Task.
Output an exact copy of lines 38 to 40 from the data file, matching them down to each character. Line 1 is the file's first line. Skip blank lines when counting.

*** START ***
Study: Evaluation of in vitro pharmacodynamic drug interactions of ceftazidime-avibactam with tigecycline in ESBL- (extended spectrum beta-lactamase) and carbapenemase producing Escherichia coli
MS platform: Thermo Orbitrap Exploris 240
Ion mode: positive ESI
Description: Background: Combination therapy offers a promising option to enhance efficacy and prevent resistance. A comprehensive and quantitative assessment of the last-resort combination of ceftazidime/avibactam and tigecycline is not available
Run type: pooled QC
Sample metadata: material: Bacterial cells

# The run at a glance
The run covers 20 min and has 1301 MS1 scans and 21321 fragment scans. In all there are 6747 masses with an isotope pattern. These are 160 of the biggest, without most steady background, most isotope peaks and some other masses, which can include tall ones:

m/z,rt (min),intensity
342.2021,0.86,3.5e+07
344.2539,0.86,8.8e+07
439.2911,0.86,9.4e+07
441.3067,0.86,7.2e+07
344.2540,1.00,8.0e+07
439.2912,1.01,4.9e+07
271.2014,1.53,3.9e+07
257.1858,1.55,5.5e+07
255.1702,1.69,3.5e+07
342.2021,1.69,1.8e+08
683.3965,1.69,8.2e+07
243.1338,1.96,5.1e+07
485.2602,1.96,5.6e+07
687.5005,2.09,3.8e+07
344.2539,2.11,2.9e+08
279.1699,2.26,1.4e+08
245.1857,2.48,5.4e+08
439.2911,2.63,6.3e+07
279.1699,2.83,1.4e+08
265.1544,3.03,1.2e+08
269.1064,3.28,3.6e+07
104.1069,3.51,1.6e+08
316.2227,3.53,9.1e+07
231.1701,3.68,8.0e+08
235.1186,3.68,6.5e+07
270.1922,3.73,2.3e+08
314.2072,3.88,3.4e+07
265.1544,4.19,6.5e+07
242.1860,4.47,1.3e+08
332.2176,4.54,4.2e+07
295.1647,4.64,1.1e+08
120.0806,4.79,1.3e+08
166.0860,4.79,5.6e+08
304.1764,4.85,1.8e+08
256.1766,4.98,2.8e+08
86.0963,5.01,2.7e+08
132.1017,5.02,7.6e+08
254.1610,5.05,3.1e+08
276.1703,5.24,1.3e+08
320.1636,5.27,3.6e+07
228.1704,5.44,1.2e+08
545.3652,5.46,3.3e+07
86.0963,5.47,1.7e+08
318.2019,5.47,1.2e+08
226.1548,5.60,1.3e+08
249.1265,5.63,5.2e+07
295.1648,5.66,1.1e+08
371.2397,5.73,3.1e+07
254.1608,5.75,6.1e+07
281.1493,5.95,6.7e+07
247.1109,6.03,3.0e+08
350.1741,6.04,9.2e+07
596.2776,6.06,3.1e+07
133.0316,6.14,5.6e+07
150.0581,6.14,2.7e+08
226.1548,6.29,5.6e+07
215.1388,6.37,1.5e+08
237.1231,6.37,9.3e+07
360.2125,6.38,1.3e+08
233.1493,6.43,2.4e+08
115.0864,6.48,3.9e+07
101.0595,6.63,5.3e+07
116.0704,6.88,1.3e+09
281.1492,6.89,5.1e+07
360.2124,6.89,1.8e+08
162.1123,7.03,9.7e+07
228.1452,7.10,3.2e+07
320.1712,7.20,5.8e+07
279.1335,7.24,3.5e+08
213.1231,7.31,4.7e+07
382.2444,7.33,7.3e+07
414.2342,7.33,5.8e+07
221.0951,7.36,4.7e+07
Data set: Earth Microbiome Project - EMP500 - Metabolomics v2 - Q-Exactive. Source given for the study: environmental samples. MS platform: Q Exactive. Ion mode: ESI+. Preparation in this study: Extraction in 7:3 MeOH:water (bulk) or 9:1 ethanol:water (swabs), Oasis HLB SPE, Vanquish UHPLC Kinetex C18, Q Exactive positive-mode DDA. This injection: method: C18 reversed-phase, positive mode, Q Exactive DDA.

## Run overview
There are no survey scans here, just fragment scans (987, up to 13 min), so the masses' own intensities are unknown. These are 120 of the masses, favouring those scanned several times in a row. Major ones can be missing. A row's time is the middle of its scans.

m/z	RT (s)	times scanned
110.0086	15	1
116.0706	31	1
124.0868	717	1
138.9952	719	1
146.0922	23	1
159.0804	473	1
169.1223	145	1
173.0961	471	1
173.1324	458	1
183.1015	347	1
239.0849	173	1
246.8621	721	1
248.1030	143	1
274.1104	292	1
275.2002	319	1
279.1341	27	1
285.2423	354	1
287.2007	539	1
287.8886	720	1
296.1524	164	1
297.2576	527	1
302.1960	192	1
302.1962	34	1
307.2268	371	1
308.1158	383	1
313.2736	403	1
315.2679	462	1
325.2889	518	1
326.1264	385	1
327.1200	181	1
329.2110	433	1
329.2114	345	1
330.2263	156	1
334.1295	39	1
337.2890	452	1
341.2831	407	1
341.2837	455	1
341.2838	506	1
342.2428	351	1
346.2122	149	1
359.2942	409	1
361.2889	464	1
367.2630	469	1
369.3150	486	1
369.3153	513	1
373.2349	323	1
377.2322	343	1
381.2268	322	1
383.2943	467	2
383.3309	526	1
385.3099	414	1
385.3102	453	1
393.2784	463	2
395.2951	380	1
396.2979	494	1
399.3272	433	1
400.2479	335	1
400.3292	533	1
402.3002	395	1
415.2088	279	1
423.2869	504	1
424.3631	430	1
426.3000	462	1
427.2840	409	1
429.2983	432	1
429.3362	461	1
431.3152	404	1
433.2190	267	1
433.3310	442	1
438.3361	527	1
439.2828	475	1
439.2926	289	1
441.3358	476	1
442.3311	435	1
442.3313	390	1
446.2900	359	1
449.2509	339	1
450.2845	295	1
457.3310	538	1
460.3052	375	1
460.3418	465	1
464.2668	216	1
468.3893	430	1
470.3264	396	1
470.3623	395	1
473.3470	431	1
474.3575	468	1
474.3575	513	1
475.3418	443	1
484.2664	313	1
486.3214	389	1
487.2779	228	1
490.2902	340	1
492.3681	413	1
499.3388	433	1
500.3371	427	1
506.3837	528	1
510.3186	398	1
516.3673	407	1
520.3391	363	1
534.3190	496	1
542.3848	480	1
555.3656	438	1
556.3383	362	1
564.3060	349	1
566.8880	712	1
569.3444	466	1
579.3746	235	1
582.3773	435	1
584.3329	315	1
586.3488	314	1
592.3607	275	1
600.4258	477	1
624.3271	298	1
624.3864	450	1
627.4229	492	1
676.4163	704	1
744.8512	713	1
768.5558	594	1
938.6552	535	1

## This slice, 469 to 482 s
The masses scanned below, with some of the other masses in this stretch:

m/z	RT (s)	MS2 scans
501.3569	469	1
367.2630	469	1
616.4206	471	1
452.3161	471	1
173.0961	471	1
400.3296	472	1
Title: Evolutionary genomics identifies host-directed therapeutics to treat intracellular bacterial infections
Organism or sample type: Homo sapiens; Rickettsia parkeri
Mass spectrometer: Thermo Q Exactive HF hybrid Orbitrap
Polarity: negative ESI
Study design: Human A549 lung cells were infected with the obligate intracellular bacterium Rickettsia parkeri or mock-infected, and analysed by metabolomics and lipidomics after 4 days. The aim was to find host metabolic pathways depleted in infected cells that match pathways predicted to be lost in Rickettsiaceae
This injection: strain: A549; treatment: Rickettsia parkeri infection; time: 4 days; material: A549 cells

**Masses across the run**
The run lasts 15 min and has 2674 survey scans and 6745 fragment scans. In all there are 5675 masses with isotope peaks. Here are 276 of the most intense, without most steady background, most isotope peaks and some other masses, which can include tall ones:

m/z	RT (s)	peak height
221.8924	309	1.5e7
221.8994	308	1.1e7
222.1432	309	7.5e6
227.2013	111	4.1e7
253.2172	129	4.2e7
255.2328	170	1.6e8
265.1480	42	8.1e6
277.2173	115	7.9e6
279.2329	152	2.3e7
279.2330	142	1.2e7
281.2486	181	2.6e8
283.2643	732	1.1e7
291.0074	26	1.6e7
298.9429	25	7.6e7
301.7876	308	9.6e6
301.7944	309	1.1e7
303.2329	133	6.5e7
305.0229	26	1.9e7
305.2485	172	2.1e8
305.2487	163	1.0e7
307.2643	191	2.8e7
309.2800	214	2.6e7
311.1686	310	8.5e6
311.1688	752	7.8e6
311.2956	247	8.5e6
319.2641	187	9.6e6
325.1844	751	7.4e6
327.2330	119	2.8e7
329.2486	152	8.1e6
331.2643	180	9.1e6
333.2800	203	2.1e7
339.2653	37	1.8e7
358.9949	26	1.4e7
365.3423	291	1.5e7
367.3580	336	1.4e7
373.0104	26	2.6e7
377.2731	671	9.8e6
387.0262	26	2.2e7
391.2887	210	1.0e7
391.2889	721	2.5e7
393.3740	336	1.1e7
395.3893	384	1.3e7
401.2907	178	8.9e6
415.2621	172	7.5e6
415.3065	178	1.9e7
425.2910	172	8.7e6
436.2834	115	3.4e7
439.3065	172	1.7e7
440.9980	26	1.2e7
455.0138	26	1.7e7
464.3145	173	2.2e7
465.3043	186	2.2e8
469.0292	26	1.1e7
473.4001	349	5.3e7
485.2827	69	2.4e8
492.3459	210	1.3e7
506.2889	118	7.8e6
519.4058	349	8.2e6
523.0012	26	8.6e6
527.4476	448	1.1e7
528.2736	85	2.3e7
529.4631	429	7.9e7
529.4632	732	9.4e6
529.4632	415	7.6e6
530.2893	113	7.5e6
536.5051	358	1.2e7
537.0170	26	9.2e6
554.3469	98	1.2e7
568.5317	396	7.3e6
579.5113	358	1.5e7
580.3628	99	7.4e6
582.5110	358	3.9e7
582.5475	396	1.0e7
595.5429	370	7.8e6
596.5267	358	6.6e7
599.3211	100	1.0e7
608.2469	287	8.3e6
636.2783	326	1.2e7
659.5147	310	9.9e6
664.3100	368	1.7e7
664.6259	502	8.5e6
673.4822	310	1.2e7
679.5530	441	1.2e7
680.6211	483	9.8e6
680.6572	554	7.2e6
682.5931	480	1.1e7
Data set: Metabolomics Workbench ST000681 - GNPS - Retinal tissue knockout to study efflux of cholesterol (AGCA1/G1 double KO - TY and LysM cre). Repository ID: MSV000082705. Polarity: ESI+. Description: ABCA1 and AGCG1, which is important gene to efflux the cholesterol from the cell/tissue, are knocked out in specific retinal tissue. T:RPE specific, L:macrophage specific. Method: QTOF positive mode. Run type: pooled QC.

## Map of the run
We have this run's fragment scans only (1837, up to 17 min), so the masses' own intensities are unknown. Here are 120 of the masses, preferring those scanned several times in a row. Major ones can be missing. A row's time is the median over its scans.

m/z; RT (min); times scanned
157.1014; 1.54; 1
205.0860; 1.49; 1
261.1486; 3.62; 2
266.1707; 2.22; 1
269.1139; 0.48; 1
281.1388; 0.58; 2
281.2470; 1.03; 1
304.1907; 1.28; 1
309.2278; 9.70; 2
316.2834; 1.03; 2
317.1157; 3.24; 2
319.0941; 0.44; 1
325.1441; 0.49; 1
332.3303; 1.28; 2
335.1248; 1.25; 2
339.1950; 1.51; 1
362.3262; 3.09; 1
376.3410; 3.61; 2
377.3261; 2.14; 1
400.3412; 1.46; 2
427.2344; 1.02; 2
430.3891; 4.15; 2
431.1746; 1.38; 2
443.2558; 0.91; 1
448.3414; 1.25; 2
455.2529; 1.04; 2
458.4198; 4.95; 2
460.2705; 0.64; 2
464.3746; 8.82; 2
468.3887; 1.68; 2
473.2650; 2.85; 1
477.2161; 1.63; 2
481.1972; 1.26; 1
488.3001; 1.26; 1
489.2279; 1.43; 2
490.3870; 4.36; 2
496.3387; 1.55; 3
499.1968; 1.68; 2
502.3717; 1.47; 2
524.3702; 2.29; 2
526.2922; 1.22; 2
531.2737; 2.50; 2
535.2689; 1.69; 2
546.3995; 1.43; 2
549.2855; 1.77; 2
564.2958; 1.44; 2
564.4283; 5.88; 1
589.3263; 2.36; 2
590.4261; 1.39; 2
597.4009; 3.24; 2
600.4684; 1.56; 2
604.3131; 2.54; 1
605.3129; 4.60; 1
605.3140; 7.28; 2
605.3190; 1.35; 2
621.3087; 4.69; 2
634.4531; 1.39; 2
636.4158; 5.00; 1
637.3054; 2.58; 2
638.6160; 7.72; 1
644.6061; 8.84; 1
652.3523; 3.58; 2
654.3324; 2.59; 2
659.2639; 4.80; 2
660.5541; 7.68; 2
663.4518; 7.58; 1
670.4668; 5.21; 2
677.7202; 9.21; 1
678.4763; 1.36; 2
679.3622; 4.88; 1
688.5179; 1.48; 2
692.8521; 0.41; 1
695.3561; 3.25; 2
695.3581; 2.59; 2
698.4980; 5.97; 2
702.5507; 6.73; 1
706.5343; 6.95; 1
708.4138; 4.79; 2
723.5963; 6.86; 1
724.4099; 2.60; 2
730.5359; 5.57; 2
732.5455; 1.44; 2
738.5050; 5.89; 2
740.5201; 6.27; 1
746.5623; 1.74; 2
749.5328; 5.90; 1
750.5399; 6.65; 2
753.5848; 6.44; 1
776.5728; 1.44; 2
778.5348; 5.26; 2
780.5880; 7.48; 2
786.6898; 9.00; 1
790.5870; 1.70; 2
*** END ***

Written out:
242.1860,4.47,1.3e+08
332.2176,4.54,4.2e+07
295.1647,4.64,1.1e+08